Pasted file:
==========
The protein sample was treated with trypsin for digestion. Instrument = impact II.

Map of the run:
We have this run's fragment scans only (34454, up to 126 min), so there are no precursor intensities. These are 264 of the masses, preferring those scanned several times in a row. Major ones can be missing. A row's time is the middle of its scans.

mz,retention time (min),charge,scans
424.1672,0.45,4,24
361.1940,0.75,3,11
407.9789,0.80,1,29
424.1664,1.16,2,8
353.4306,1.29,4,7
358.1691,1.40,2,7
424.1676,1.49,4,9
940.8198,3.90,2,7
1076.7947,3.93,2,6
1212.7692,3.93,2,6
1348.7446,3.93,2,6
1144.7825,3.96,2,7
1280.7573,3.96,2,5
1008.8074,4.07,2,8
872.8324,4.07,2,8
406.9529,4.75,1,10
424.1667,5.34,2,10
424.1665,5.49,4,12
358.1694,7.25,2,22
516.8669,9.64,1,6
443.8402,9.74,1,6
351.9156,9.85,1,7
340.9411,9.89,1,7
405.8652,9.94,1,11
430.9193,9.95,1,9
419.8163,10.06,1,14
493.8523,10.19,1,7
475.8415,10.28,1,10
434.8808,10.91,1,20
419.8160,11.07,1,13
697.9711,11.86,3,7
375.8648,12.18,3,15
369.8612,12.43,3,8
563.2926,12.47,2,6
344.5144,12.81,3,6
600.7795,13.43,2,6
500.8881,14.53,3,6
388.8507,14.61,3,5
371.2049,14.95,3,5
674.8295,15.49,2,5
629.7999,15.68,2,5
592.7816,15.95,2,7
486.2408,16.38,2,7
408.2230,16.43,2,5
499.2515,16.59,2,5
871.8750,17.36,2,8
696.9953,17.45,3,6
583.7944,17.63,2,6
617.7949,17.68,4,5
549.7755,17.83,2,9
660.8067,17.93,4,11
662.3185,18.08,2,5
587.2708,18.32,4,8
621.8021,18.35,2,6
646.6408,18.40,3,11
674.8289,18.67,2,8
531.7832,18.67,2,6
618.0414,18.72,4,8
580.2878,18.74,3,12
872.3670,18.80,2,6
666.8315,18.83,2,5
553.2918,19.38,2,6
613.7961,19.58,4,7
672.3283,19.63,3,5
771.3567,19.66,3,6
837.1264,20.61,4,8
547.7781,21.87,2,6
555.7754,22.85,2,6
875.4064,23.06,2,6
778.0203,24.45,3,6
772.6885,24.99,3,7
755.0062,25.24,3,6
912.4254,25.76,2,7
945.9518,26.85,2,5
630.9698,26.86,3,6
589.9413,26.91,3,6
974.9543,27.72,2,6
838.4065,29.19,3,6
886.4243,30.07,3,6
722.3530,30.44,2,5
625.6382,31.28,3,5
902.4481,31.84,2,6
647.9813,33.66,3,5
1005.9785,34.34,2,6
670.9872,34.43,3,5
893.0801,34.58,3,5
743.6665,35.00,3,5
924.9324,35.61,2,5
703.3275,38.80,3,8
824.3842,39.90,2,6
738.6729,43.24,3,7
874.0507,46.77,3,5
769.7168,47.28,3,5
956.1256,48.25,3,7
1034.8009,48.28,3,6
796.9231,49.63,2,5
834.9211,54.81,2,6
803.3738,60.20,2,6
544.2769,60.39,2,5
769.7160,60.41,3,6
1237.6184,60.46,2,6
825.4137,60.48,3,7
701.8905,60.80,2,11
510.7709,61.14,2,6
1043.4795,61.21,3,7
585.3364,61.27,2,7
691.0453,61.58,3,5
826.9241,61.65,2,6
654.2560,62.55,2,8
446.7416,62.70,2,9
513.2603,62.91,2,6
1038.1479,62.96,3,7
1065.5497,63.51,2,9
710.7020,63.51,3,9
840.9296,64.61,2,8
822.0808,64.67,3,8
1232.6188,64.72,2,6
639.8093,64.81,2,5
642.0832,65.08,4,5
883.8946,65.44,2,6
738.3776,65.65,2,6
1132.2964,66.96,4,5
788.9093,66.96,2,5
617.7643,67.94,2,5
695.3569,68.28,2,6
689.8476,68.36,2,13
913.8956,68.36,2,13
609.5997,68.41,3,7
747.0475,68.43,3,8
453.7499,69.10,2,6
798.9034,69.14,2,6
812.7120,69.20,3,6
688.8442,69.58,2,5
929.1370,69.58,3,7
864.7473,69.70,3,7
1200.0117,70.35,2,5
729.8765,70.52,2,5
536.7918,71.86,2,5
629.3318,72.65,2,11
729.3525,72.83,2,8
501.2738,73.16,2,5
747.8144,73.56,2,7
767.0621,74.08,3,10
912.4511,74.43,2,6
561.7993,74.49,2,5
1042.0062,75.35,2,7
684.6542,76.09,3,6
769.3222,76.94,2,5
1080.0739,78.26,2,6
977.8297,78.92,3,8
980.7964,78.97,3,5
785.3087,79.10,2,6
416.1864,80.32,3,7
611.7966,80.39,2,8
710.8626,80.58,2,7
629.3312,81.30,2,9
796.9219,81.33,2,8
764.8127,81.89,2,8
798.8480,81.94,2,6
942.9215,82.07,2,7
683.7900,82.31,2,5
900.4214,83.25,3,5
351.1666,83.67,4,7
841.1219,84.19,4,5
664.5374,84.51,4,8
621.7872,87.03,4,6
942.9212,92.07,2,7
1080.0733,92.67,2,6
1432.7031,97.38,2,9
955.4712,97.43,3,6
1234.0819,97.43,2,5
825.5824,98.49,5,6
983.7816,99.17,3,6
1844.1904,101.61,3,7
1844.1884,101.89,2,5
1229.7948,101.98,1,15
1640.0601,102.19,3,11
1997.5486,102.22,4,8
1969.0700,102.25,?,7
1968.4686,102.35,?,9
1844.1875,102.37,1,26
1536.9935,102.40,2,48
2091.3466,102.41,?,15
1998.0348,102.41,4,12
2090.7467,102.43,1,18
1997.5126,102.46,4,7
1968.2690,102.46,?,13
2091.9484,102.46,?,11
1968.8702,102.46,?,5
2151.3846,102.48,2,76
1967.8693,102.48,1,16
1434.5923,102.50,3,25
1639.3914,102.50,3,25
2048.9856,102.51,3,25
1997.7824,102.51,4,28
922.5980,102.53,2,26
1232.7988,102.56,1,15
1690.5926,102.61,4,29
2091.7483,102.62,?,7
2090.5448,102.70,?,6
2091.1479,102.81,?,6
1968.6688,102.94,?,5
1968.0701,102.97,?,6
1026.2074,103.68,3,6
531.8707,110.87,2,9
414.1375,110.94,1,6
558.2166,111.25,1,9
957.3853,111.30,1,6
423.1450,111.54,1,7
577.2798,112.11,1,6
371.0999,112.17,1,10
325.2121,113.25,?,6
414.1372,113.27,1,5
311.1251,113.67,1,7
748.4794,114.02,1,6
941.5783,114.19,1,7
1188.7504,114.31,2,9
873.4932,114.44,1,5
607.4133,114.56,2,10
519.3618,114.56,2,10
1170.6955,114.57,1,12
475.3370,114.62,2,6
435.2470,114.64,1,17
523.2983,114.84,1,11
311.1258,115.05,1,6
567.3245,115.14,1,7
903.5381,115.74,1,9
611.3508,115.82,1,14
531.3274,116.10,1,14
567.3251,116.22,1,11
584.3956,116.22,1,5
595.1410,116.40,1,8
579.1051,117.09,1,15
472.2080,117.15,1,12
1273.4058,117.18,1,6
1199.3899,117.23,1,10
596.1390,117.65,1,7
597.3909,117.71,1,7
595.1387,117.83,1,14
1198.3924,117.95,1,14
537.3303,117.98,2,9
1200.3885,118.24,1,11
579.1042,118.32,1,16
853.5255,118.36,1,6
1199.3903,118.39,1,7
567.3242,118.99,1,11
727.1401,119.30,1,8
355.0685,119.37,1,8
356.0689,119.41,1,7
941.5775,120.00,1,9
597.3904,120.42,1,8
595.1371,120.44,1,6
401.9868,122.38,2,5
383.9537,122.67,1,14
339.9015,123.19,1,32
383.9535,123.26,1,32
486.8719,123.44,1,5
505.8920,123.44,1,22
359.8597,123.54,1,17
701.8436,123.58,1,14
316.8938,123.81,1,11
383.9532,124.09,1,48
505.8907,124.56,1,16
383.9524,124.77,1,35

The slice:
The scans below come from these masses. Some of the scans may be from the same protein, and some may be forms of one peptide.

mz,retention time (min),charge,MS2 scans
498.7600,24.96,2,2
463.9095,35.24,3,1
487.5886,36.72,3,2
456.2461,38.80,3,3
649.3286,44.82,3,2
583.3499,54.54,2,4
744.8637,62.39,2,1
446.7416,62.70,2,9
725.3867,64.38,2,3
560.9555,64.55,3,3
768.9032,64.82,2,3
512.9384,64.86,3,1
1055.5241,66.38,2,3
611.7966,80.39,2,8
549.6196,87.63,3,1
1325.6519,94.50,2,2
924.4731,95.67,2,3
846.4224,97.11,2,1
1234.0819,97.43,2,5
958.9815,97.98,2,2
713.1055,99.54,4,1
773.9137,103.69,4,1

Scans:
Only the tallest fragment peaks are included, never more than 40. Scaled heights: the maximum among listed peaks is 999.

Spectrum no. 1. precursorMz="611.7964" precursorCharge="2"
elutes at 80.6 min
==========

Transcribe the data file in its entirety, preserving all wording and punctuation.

The protein sample was treated with trypsin for digestion. Instrument = impact II.

Map of the run:
We have this run's fragment scans only (34454, up to 126 min), so there are no precursor intensities. These are 264 of the masses, preferring those scanned several times in a row. Major ones can be missing. A row's time is the middle of its scans.

mz,retention time (min),charge,scans
424.1672,0.45,4,24
361.1940,0.75,3,11
407.9789,0.80,1,29
424.1664,1.16,2,8
353.4306,1.29,4,7
358.1691,1.40,2,7
424.1676,1.49,4,9
940.8198,3.90,2,7
1076.7947,3.93,2,6
1212.7692,3.93,2,6
1348.7446,3.93,2,6
1144.7825,3.96,2,7
1280.7573,3.96,2,5
1008.8074,4.07,2,8
872.8324,4.07,2,8
406.9529,4.75,1,10
424.1667,5.34,2,10
424.1665,5.49,4,12
358.1694,7.25,2,22
516.8669,9.64,1,6
443.8402,9.74,1,6
351.9156,9.85,1,7
340.9411,9.89,1,7
405.8652,9.94,1,11
430.9193,9.95,1,9
419.8163,10.06,1,14
493.8523,10.19,1,7
475.8415,10.28,1,10
434.8808,10.91,1,20
419.8160,11.07,1,13
697.9711,11.86,3,7
375.8648,12.18,3,15
369.8612,12.43,3,8
563.2926,12.47,2,6
344.5144,12.81,3,6
600.7795,13.43,2,6
500.8881,14.53,3,6
388.8507,14.61,3,5
371.2049,14.95,3,5
674.8295,15.49,2,5
629.7999,15.68,2,5
592.7816,15.95,2,7
486.2408,16.38,2,7
408.2230,16.43,2,5
499.2515,16.59,2,5
871.8750,17.36,2,8
696.9953,17.45,3,6
583.7944,17.63,2,6
617.7949,17.68,4,5
549.7755,17.83,2,9
660.8067,17.93,4,11
662.3185,18.08,2,5
587.2708,18.32,4,8
621.8021,18.35,2,6
646.6408,18.40,3,11
674.8289,18.67,2,8
531.7832,18.67,2,6
618.0414,18.72,4,8
580.2878,18.74,3,12
872.3670,18.80,2,6
666.8315,18.83,2,5
553.2918,19.38,2,6
613.7961,19.58,4,7
672.3283,19.63,3,5
771.3567,19.66,3,6
837.1264,20.61,4,8
547.7781,21.87,2,6
555.7754,22.85,2,6
875.4064,23.06,2,6
778.0203,24.45,3,6
772.6885,24.99,3,7
755.0062,25.24,3,6
912.4254,25.76,2,7
945.9518,26.85,2,5
630.9698,26.86,3,6
589.9413,26.91,3,6
974.9543,27.72,2,6
838.4065,29.19,3,6
886.4243,30.07,3,6
722.3530,30.44,2,5
625.6382,31.28,3,5
902.4481,31.84,2,6
647.9813,33.66,3,5
1005.9785,34.34,2,6
670.9872,34.43,3,5
893.0801,34.58,3,5
743.6665,35.00,3,5
924.9324,35.61,2,5
703.3275,38.80,3,8
824.3842,39.90,2,6
738.6729,43.24,3,7
874.0507,46.77,3,5
769.7168,47.28,3,5
956.1256,48.25,3,7
1034.8009,48.28,3,6
796.9231,49.63,2,5
834.9211,54.81,2,6
803.3738,60.20,2,6
544.2769,60.39,2,5
769.7160,60.41,3,6
1237.6184,60.46,2,6
825.4137,60.48,3,7
701.8905,60.80,2,11
510.7709,61.14,2,6
1043.4795,61.21,3,7
585.3364,61.27,2,7
691.0453,61.58,3,5
826.9241,61.65,2,6
654.2560,62.55,2,8
446.7416,62.70,2,9
513.2603,62.91,2,6
1038.1479,62.96,3,7
1065.5497,63.51,2,9
710.7020,63.51,3,9
840.9296,64.61,2,8
822.0808,64.67,3,8
1232.6188,64.72,2,6
639.8093,64.81,2,5
642.0832,65.08,4,5
883.8946,65.44,2,6
738.3776,65.65,2,6
1132.2964,66.96,4,5
788.9093,66.96,2,5
617.7643,67.94,2,5
695.3569,68.28,2,6
689.8476,68.36,2,13
913.8956,68.36,2,13
609.5997,68.41,3,7
747.0475,68.43,3,8
453.7499,69.10,2,6
798.9034,69.14,2,6
812.7120,69.20,3,6
688.8442,69.58,2,5
929.1370,69.58,3,7
864.7473,69.70,3,7
1200.0117,70.35,2,5
729.8765,70.52,2,5
536.7918,71.86,2,5
629.3318,72.65,2,11
729.3525,72.83,2,8
501.2738,73.16,2,5
747.8144,73.56,2,7
767.0621,74.08,3,10
912.4511,74.43,2,6
561.7993,74.49,2,5
1042.0062,75.35,2,7
684.6542,76.09,3,6
769.3222,76.94,2,5
1080.0739,78.26,2,6
977.8297,78.92,3,8
980.7964,78.97,3,5
785.3087,79.10,2,6
416.1864,80.32,3,7
611.7966,80.39,2,8
710.8626,80.58,2,7
629.3312,81.30,2,9
796.9219,81.33,2,8
764.8127,81.89,2,8
798.8480,81.94,2,6
942.9215,82.07,2,7
683.7900,82.31,2,5
900.4214,83.25,3,5
351.1666,83.67,4,7
841.1219,84.19,4,5
664.5374,84.51,4,8
621.7872,87.03,4,6
942.9212,92.07,2,7
1080.0733,92.67,2,6
1432.7031,97.38,2,9
955.4712,97.43,3,6
1234.0819,97.43,2,5
825.5824,98.49,5,6
983.7816,99.17,3,6
1844.1904,101.61,3,7
1844.1884,101.89,2,5
1229.7948,101.98,1,15
1640.0601,102.19,3,11
1997.5486,102.22,4,8
1969.0700,102.25,?,7
1968.4686,102.35,?,9
1844.1875,102.37,1,26
1536.9935,102.40,2,48
2091.3466,102.41,?,15
1998.0348,102.41,4,12
2090.7467,102.43,1,18
1997.5126,102.46,4,7
1968.2690,102.46,?,13
2091.9484,102.46,?,11
1968.8702,102.46,?,5
2151.3846,102.48,2,76
1967.8693,102.48,1,16
1434.5923,102.50,3,25
1639.3914,102.50,3,25
2048.9856,102.51,3,25
1997.7824,102.51,4,28
922.5980,102.53,2,26
1232.7988,102.56,1,15
1690.5926,102.61,4,29
2091.7483,102.62,?,7
2090.5448,102.70,?,6
2091.1479,102.81,?,6
1968.6688,102.94,?,5
1968.0701,102.97,?,6
1026.2074,103.68,3,6
531.8707,110.87,2,9
414.1375,110.94,1,6
558.2166,111.25,1,9
957.3853,111.30,1,6
423.1450,111.54,1,7
577.2798,112.11,1,6
371.0999,112.17,1,10
325.2121,113.25,?,6
414.1372,113.27,1,5
311.1251,113.67,1,7
748.4794,114.02,1,6
941.5783,114.19,1,7
1188.7504,114.31,2,9
873.4932,114.44,1,5
607.4133,114.56,2,10
519.3618,114.56,2,10
1170.6955,114.57,1,12
475.3370,114.62,2,6
435.2470,114.64,1,17
523.2983,114.84,1,11
311.1258,115.05,1,6
567.3245,115.14,1,7
903.5381,115.74,1,9
611.3508,115.82,1,14
531.3274,116.10,1,14
567.3251,116.22,1,11
584.3956,116.22,1,5
595.1410,116.40,1,8
579.1051,117.09,1,15
472.2080,117.15,1,12
1273.4058,117.18,1,6
1199.3899,117.23,1,10
596.1390,117.65,1,7
597.3909,117.71,1,7
595.1387,117.83,1,14
1198.3924,117.95,1,14
537.3303,117.98,2,9
1200.3885,118.24,1,11
579.1042,118.32,1,16
853.5255,118.36,1,6
1199.3903,118.39,1,7
567.3242,118.99,1,11
727.1401,119.30,1,8
355.0685,119.37,1,8
356.0689,119.41,1,7
941.5775,120.00,1,9
597.3904,120.42,1,8
595.1371,120.44,1,6
401.9868,122.38,2,5
383.9537,122.67,1,14
339.9015,123.19,1,32
383.9535,123.26,1,32
486.8719,123.44,1,5
505.8920,123.44,1,22
359.8597,123.54,1,17
701.8436,123.58,1,14
316.8938,123.81,1,11
383.9532,124.09,1,48
505.8907,124.56,1,16
383.9524,124.77,1,35

The slice:
The scans below come from these masses. Some of the scans may be from the same protein, and some may be forms of one peptide.

mz,retention time (min),charge,MS2 scans
498.7600,24.96,2,2
463.9095,35.24,3,1
487.5886,36.72,3,2
456.2461,38.80,3,3
649.3286,44.82,3,2
583.3499,54.54,2,4
744.8637,62.39,2,1
446.7416,62.70,2,9
725.3867,64.38,2,3
560.9555,64.55,3,3
768.9032,64.82,2,3
512.9384,64.86,3,1
1055.5241,66.38,2,3
611.7966,80.39,2,8
549.6196,87.63,3,1
1325.6519,94.50,2,2
924.4731,95.67,2,3
846.4224,97.11,2,1
1234.0819,97.43,2,5
958.9815,97.98,2,2
713.1055,99.54,4,1
773.9137,103.69,4,1

Scans:
Only the tallest fragment peaks are included, never more than 40. Scaled heights: the maximum among listed peaks is 999.

Spectrum no. 1. precursorMz="611.7964" precursorCharge="2"
elutes at 80.6 min